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Undermining American Hegemony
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Book description

Advancing a new approach to the study of international order, this book highlights the stakes disguised by traditional theoretical languages of power transitions and hegemonic wars. Rather than direct challenges to US military power, the most consequential undermining of hegemony is routine, bottom-up processes of international goods substitution: a slow hollowing out of the existing order through competition to seek or offer alternative sources for economic, military, or social goods. Studying how actors gain access to alternative suppliers of these public goods, this volume shows how states consequently move away from the liberal international order. Examining unfamiliar – but crucial – cases, it takes the reader on a journey from local Faroese politics, to Russian election observers in Central Asia, to South American drug lords. Broadening the debate about the role of public goods in international politics, this book offers a new perspective of one of the key issues of our time.


‘What awaits us after American hegemony? Undermining Hegemony helps bring the bleary future into focus. Surrounding the subject to subdue it, the contributors of this volume show how ebbing U.S. influence shifts allegiances, alters autonomy, affects identities, and revises norms. But the arguments go beyond current events to enduring patterns. Anyone looking to understand how states large and small create international order should start with this book. Morton Skumsrud Andersen, Alexander Cooley, and Daniel Nexon have assembled a comprehensive work that is timely and timeless.’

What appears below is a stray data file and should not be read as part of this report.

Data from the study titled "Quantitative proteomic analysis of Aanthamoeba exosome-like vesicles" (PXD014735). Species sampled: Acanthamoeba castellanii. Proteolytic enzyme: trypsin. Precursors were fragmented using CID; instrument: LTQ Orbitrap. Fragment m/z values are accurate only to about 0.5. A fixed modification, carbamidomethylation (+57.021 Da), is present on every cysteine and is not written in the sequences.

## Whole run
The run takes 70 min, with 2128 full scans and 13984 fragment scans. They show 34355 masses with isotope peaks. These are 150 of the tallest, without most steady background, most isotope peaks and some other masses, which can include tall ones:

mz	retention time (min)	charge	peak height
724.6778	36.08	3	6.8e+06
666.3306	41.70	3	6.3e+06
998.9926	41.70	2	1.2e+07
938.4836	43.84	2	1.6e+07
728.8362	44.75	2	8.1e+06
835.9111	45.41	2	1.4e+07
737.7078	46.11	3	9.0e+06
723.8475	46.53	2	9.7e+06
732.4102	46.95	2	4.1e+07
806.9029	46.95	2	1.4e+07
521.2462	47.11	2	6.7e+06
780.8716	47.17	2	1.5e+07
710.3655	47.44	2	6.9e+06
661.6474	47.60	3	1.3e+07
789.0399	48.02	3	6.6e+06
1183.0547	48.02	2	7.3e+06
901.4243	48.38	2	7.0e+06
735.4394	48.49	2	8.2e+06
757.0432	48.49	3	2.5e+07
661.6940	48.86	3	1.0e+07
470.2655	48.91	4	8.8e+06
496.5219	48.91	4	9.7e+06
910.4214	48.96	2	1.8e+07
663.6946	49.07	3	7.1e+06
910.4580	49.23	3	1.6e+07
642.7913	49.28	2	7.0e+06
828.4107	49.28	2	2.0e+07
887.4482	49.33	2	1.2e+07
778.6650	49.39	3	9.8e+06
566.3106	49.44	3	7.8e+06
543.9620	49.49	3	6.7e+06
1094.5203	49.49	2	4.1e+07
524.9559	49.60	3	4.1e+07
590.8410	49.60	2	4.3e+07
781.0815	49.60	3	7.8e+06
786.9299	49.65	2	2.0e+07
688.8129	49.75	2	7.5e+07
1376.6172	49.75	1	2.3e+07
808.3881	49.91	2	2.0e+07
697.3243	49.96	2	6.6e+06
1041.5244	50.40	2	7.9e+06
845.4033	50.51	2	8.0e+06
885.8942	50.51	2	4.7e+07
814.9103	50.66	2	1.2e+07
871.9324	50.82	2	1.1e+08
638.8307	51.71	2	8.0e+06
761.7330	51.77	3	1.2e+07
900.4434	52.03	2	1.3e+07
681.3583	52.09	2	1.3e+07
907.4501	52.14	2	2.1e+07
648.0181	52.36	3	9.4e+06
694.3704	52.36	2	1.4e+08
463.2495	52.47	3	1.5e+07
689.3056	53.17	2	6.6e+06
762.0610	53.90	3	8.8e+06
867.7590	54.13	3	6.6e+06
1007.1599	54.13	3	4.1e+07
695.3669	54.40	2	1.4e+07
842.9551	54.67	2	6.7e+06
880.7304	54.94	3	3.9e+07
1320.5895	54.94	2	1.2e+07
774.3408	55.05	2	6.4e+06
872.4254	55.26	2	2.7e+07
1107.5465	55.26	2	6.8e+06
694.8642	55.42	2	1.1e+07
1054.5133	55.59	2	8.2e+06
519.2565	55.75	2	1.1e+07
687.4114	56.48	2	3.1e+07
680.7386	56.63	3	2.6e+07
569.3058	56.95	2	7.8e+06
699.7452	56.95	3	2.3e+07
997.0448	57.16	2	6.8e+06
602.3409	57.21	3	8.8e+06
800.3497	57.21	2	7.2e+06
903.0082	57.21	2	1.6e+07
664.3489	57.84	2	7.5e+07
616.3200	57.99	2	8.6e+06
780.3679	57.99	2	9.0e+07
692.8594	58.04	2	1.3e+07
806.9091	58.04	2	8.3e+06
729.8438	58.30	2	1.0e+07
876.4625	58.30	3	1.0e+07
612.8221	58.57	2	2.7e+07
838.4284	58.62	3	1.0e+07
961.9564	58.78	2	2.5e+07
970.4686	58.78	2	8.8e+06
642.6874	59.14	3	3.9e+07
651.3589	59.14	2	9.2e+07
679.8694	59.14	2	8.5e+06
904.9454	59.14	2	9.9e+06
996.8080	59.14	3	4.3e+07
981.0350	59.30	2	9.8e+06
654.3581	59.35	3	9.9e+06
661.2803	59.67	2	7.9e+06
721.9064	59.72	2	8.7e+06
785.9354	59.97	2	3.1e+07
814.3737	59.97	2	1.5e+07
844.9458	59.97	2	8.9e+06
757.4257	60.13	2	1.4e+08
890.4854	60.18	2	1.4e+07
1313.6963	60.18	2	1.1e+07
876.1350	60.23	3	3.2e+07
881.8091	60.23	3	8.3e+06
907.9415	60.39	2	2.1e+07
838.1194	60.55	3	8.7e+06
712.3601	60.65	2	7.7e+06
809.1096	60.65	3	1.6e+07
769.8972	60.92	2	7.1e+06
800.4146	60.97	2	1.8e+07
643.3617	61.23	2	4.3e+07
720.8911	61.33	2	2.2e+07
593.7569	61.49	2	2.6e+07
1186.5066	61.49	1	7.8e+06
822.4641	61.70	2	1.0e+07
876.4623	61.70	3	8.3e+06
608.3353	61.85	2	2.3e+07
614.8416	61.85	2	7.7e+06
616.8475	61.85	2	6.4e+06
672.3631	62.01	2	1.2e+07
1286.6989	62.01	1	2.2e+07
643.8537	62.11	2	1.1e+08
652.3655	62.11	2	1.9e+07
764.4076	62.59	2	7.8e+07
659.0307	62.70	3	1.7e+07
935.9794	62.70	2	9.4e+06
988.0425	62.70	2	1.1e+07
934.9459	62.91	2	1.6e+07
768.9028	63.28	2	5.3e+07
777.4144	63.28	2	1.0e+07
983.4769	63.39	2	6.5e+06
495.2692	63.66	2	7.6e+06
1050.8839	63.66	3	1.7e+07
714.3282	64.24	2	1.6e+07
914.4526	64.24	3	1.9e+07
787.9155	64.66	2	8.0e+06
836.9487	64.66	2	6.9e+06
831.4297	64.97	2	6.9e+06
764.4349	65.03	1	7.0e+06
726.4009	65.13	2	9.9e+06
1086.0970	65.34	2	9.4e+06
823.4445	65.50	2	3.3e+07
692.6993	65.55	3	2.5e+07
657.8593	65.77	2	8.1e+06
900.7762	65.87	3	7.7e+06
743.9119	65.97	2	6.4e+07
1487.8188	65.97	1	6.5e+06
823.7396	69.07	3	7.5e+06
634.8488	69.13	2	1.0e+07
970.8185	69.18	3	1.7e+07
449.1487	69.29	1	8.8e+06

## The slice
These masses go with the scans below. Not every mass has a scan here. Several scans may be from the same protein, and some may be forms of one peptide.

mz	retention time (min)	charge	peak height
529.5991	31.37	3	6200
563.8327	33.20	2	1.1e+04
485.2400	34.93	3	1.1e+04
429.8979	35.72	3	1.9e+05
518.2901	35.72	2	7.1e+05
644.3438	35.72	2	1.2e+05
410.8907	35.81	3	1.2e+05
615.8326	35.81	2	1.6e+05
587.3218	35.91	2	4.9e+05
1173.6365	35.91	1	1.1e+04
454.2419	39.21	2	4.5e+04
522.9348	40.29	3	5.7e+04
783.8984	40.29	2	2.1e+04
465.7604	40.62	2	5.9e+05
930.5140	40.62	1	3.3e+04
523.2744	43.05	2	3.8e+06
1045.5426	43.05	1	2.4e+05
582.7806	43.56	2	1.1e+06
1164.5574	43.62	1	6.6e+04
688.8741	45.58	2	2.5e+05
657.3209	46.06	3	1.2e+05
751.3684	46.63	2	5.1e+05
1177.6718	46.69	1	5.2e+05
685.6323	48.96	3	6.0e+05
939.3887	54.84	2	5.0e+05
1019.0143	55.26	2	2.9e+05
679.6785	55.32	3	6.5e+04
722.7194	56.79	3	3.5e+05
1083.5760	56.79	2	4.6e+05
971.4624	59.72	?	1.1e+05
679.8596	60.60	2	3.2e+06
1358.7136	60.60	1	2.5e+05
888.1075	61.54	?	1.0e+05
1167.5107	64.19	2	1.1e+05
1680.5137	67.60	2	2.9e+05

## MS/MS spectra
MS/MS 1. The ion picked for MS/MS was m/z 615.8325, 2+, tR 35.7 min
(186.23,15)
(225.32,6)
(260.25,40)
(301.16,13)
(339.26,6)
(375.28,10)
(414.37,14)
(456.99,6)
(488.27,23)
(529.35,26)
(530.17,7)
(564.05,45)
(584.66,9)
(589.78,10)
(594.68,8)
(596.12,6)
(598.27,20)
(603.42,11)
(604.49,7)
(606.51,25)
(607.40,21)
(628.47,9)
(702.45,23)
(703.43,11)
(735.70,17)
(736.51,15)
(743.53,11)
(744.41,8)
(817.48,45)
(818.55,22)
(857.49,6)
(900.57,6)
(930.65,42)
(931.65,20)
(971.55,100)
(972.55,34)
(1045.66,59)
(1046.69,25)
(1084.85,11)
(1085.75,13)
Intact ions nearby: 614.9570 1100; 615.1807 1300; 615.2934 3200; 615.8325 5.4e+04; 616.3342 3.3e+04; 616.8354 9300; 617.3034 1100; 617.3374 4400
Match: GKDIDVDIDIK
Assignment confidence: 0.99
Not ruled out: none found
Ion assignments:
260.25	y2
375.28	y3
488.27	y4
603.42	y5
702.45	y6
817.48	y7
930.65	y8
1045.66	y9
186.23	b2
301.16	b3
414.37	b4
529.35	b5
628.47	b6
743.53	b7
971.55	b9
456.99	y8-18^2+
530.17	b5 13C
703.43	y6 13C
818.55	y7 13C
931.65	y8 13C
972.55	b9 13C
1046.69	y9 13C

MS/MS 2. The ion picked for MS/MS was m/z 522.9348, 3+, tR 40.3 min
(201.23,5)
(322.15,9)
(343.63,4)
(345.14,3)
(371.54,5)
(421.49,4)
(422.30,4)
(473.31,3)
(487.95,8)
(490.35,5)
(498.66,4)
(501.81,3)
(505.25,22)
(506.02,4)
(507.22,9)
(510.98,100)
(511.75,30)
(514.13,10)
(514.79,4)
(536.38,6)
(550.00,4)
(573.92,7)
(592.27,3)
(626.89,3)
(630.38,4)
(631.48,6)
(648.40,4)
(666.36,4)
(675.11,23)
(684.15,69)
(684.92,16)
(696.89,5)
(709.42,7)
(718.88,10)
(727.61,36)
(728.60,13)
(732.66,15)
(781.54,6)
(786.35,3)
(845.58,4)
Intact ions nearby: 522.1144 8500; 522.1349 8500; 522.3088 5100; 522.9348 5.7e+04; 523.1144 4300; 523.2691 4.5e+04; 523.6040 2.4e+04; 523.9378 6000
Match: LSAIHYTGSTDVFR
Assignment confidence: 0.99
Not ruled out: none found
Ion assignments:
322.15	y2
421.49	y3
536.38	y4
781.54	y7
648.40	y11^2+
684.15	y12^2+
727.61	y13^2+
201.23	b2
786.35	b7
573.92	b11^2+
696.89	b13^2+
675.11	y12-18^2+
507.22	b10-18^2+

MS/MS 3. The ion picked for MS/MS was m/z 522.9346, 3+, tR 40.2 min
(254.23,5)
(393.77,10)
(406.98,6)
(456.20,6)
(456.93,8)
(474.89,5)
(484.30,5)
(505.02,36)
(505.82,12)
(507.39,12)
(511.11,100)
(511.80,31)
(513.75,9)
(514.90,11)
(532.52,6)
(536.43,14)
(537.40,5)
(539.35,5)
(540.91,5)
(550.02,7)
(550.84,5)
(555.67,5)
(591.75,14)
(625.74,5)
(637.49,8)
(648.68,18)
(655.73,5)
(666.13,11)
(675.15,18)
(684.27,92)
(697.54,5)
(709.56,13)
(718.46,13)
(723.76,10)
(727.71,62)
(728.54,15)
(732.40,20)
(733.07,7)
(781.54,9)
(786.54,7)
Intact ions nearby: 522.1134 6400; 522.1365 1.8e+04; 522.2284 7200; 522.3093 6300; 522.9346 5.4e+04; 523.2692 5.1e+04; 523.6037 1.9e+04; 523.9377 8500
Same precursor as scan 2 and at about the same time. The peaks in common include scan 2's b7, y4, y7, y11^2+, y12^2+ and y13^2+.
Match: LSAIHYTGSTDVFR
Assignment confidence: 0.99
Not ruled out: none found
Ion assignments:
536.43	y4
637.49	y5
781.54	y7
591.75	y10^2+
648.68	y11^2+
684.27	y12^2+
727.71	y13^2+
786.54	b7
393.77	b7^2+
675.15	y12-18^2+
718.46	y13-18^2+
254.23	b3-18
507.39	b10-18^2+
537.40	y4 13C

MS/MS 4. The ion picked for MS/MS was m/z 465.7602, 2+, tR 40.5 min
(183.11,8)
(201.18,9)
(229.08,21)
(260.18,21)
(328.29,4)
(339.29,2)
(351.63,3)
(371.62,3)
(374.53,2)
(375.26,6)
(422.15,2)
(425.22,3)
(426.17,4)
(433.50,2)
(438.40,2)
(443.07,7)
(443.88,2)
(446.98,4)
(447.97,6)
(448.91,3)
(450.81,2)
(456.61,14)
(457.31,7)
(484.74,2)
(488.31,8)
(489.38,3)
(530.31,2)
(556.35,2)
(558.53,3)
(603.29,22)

Joseph M. Parent - Professor of Political Science, University of Notre Dame

‘This volume offers a fascinating analysis of how countries such as China and Russia are seeking to erode US-led liberal international order by contesting the United States’ dominant role in providing global public goods in the economic, security and normative realm. Shedding light on the subject from several different angles, the authors succeed in deepening the reader's understanding of how political orders are maintained by the hegemon and challenged by other powers. The book thus makes a highly relevant contribution to the ongoing debate about the provision of international goods and the future of global order, a topic that has only gained importance in the context of the covid-19 pandemic.’

Oliver Della Costa Stuenkel - Associate Professor, School of International Relations, Fundação Getulio Vargas (FGV)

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